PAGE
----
Some people can spend hours browsing through a dictionary or an encyclopedia of medical symptoms or a gardening guide. But when I’m in the mood to curl up with a reference book, I go for an atlas. Leafing through my antique Hammond World Atlas, I never fail to find something new to marvel at, some fascinating geographical feature or relationship that previously had escaped my notice. Look how small Tunisia is compared to Algeria! Is that really where Brunei is – in the middle of the South China Sea? I'd pictured it half a world away, near the Persian Gulf.
Sometimes the poetry of a name draws my eye. The Adaman Islands. (They belong to India, I know, but look how close they are to Thailand.) The Limpopo River. (There's its mouth, in Mozambique!) I can still hear my father intoning in his hammiest voice Kipling's description of “the great, grey-green greasy Limpopo, all set about with fever trees.”
Samarkand has always been my favorite place name. Once a stop on the fabled Silk Road, Samarkand is now part of the Republic of Uzbekistan, and has been recognized as a site worth preserving by the United Nations. The romantic city inspired the Kipling-esque poet J.E. Flecker to write an ode to wanderlust urging travelers to push on, “Always a little further.”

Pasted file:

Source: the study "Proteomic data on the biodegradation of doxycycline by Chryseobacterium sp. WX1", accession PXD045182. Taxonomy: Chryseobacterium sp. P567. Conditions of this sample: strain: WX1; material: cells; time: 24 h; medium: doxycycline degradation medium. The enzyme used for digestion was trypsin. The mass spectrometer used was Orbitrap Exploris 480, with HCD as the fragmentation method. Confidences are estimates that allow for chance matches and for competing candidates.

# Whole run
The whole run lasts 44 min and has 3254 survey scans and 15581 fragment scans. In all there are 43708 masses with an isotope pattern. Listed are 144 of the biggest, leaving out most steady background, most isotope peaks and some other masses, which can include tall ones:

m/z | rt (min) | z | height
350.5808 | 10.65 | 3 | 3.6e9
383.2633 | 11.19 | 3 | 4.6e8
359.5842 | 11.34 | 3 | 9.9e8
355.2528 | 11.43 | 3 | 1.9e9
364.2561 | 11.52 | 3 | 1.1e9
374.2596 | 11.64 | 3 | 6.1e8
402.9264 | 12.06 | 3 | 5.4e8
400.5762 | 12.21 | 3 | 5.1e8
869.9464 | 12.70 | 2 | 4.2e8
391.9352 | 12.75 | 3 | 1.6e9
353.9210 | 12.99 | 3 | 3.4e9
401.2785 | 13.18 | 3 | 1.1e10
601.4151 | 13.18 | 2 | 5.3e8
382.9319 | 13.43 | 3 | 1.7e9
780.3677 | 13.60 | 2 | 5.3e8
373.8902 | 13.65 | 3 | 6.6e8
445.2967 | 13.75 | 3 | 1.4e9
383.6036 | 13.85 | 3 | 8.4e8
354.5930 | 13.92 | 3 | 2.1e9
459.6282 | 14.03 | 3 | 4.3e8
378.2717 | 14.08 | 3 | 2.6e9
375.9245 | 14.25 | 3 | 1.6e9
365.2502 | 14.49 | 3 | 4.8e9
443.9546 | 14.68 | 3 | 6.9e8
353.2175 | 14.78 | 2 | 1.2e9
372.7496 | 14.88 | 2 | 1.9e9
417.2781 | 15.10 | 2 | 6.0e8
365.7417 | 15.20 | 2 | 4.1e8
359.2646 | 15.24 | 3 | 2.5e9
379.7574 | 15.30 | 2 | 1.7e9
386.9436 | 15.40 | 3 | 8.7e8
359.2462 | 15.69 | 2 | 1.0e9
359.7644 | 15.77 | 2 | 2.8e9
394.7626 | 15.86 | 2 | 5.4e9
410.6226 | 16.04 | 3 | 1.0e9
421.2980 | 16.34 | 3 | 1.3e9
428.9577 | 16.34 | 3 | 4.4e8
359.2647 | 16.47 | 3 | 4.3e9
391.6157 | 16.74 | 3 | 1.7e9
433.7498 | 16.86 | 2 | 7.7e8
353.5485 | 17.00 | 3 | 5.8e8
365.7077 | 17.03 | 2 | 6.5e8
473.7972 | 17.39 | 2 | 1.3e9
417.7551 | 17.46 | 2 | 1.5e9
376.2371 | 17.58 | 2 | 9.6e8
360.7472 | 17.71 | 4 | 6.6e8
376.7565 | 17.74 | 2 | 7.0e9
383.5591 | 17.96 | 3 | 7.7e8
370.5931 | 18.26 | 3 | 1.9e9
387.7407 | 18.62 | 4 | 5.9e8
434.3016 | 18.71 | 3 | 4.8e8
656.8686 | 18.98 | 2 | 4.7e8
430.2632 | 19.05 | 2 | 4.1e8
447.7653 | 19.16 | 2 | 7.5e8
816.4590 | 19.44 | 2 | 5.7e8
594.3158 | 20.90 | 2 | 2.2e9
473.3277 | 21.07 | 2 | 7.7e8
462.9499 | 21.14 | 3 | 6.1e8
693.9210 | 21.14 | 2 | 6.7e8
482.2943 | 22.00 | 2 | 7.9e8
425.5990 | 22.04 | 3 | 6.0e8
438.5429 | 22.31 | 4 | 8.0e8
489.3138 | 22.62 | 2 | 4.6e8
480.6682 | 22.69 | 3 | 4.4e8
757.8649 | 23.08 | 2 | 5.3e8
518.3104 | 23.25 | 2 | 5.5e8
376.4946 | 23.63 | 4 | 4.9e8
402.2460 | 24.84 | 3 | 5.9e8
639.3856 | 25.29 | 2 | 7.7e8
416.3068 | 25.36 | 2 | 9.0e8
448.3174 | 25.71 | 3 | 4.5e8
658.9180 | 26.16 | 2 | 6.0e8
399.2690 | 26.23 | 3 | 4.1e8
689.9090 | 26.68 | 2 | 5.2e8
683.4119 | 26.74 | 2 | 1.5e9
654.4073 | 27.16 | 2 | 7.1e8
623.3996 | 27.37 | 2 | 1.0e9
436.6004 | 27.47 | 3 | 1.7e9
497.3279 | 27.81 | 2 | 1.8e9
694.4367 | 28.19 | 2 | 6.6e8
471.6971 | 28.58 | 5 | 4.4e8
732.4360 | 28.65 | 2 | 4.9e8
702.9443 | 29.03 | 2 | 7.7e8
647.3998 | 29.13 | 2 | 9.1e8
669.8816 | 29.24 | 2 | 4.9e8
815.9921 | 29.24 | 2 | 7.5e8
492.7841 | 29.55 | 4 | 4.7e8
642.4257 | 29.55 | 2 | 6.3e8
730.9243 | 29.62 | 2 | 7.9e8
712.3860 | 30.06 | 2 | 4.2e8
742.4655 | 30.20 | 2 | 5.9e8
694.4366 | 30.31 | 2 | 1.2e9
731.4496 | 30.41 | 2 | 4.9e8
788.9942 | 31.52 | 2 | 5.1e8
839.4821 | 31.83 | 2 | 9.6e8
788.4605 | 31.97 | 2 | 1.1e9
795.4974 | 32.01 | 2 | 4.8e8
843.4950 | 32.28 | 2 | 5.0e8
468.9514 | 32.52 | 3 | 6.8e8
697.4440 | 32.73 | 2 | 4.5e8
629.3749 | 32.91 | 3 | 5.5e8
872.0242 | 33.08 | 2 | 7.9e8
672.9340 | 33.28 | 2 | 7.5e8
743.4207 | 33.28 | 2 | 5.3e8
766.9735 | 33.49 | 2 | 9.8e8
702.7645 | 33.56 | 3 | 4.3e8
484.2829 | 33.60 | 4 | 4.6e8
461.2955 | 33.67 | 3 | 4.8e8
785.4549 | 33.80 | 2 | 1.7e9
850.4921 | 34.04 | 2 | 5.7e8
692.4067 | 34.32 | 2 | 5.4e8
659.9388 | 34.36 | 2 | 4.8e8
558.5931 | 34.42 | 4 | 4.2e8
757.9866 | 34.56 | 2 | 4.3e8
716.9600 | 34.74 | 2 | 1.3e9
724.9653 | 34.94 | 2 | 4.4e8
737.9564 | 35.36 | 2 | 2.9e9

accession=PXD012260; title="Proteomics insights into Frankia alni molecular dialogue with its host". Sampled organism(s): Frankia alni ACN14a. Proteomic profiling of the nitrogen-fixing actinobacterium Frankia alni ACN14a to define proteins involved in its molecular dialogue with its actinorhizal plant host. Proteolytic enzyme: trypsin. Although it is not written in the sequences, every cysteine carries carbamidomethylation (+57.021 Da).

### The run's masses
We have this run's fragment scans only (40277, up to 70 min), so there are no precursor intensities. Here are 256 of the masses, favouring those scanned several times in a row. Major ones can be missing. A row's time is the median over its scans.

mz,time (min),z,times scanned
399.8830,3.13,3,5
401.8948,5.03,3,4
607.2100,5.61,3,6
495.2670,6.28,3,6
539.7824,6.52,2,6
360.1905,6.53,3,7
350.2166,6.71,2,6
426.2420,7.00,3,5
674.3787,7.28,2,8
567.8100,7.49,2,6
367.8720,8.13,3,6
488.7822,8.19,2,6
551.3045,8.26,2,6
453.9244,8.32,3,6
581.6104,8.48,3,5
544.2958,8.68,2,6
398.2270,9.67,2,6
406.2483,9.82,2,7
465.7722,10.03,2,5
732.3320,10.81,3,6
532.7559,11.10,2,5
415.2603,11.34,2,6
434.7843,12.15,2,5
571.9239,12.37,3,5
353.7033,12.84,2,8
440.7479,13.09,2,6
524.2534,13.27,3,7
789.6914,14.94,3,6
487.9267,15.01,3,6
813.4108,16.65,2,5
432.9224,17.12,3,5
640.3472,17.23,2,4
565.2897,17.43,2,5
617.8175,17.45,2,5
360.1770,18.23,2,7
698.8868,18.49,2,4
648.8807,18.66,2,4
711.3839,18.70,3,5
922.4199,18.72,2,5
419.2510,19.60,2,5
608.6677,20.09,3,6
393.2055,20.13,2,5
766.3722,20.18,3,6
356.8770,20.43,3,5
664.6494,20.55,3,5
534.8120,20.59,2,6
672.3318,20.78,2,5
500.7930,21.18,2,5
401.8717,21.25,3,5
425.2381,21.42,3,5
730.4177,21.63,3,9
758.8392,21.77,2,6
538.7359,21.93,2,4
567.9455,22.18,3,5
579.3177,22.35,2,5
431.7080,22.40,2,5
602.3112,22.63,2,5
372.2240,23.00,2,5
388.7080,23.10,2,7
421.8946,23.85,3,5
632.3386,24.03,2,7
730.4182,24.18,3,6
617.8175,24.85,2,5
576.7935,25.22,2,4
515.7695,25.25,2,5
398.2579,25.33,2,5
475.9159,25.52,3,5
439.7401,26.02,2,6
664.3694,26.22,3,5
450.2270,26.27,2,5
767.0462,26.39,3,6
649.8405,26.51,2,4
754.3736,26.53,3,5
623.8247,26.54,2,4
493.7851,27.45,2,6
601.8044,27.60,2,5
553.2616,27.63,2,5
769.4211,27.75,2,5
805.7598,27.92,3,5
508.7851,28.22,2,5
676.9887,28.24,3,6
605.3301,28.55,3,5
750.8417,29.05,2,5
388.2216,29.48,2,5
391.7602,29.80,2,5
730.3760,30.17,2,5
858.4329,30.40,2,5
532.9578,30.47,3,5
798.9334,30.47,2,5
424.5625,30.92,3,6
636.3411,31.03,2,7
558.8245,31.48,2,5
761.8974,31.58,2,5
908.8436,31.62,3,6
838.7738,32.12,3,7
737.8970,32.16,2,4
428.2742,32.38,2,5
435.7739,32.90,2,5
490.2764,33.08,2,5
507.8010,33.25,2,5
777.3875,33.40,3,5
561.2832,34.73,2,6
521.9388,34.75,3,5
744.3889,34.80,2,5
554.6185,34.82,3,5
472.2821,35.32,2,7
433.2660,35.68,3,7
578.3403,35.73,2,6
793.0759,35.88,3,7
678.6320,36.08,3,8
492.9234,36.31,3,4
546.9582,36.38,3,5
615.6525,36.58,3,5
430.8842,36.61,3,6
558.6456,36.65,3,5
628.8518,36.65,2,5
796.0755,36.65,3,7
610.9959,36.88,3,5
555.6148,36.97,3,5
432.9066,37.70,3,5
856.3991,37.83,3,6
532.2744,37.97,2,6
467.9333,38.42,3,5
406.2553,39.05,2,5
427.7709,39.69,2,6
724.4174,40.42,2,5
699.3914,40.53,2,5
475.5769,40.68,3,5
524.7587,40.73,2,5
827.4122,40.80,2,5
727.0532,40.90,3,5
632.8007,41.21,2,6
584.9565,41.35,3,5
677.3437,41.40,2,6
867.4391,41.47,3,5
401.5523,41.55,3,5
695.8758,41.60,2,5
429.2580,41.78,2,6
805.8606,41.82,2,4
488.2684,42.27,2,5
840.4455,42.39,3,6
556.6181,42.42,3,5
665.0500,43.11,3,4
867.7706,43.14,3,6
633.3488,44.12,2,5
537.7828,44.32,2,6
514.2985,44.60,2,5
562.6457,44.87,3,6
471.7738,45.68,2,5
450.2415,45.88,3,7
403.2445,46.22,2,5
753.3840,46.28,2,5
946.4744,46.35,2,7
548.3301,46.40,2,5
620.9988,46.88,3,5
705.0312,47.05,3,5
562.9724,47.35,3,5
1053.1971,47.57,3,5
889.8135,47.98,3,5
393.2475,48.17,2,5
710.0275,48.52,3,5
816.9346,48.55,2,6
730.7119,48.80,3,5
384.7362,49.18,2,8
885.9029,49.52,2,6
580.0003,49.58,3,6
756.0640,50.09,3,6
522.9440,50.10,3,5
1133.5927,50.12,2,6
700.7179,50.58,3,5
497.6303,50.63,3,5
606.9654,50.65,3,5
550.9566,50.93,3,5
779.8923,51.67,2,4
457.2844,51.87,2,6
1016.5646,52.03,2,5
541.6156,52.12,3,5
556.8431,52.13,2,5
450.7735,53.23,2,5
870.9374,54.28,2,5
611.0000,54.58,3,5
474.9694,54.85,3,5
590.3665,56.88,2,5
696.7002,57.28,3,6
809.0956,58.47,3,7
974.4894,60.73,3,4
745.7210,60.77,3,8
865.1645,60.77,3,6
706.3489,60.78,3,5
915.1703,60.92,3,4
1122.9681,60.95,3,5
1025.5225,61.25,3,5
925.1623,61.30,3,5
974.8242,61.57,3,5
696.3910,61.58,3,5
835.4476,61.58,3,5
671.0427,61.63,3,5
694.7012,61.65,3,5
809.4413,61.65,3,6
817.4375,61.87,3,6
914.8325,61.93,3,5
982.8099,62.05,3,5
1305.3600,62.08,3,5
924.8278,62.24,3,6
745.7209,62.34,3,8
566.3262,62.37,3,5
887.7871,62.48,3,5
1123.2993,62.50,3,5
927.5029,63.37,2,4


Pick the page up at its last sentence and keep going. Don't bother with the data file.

When I finished school, that was my plan. No graduate school for me, I decided. I would travel instead, and mainly to countries that required visas. The idea was that I would work half the year and travel the other half. This worked out fine for a while. My earnings from a hotel job in Germany financed a journey that started with hitchhiking down the coast of Yugoslavia, skirting Albania in a tramp steamer, and sleeping in caves in Crete. (The caves were in a tiny, remote village called Matala, and some years after I visited, I read in Life Magazine that it had become a hippie haven.)
In Istanbul I almost talked myself into joining a Land Rover caravan traveling east to Nepal, but at the last moment I lost my nerve and headed West again, via Syria and Jordan.
Eventually, life intervened -- as it will. I didn't stop traveling, but I was on a shorter tether. Yet all the while I was confining my trips to school vacations, I kept a mental list of the exotic places I would go . . . someday. (I have files of dusty newspaper clippings, now absurdly out of date, on traveling through Kerala in houseboats and the best approach to Angkor Wat.)
Now, the time has come when there's nothing to curb my travel urges -- I could go anywhere. I'd always imagined that when I got to this point I'd feel like I'd been shot out of a cannon. So why am I not on the way to one of my must-see destinations yet? What's holding me back?
As a penny-pinching backpacker, I was convinced that when it came to travel, the more you paid, the less you got. I could see that many memorable experiences eluded those who were bubble-wrapped in luxury, and I vowed that that would never be me. Lighting out for the territories now, so many years later, would mean putting that youthful promise to the test, and confronting how much I have - or haven't -- changed.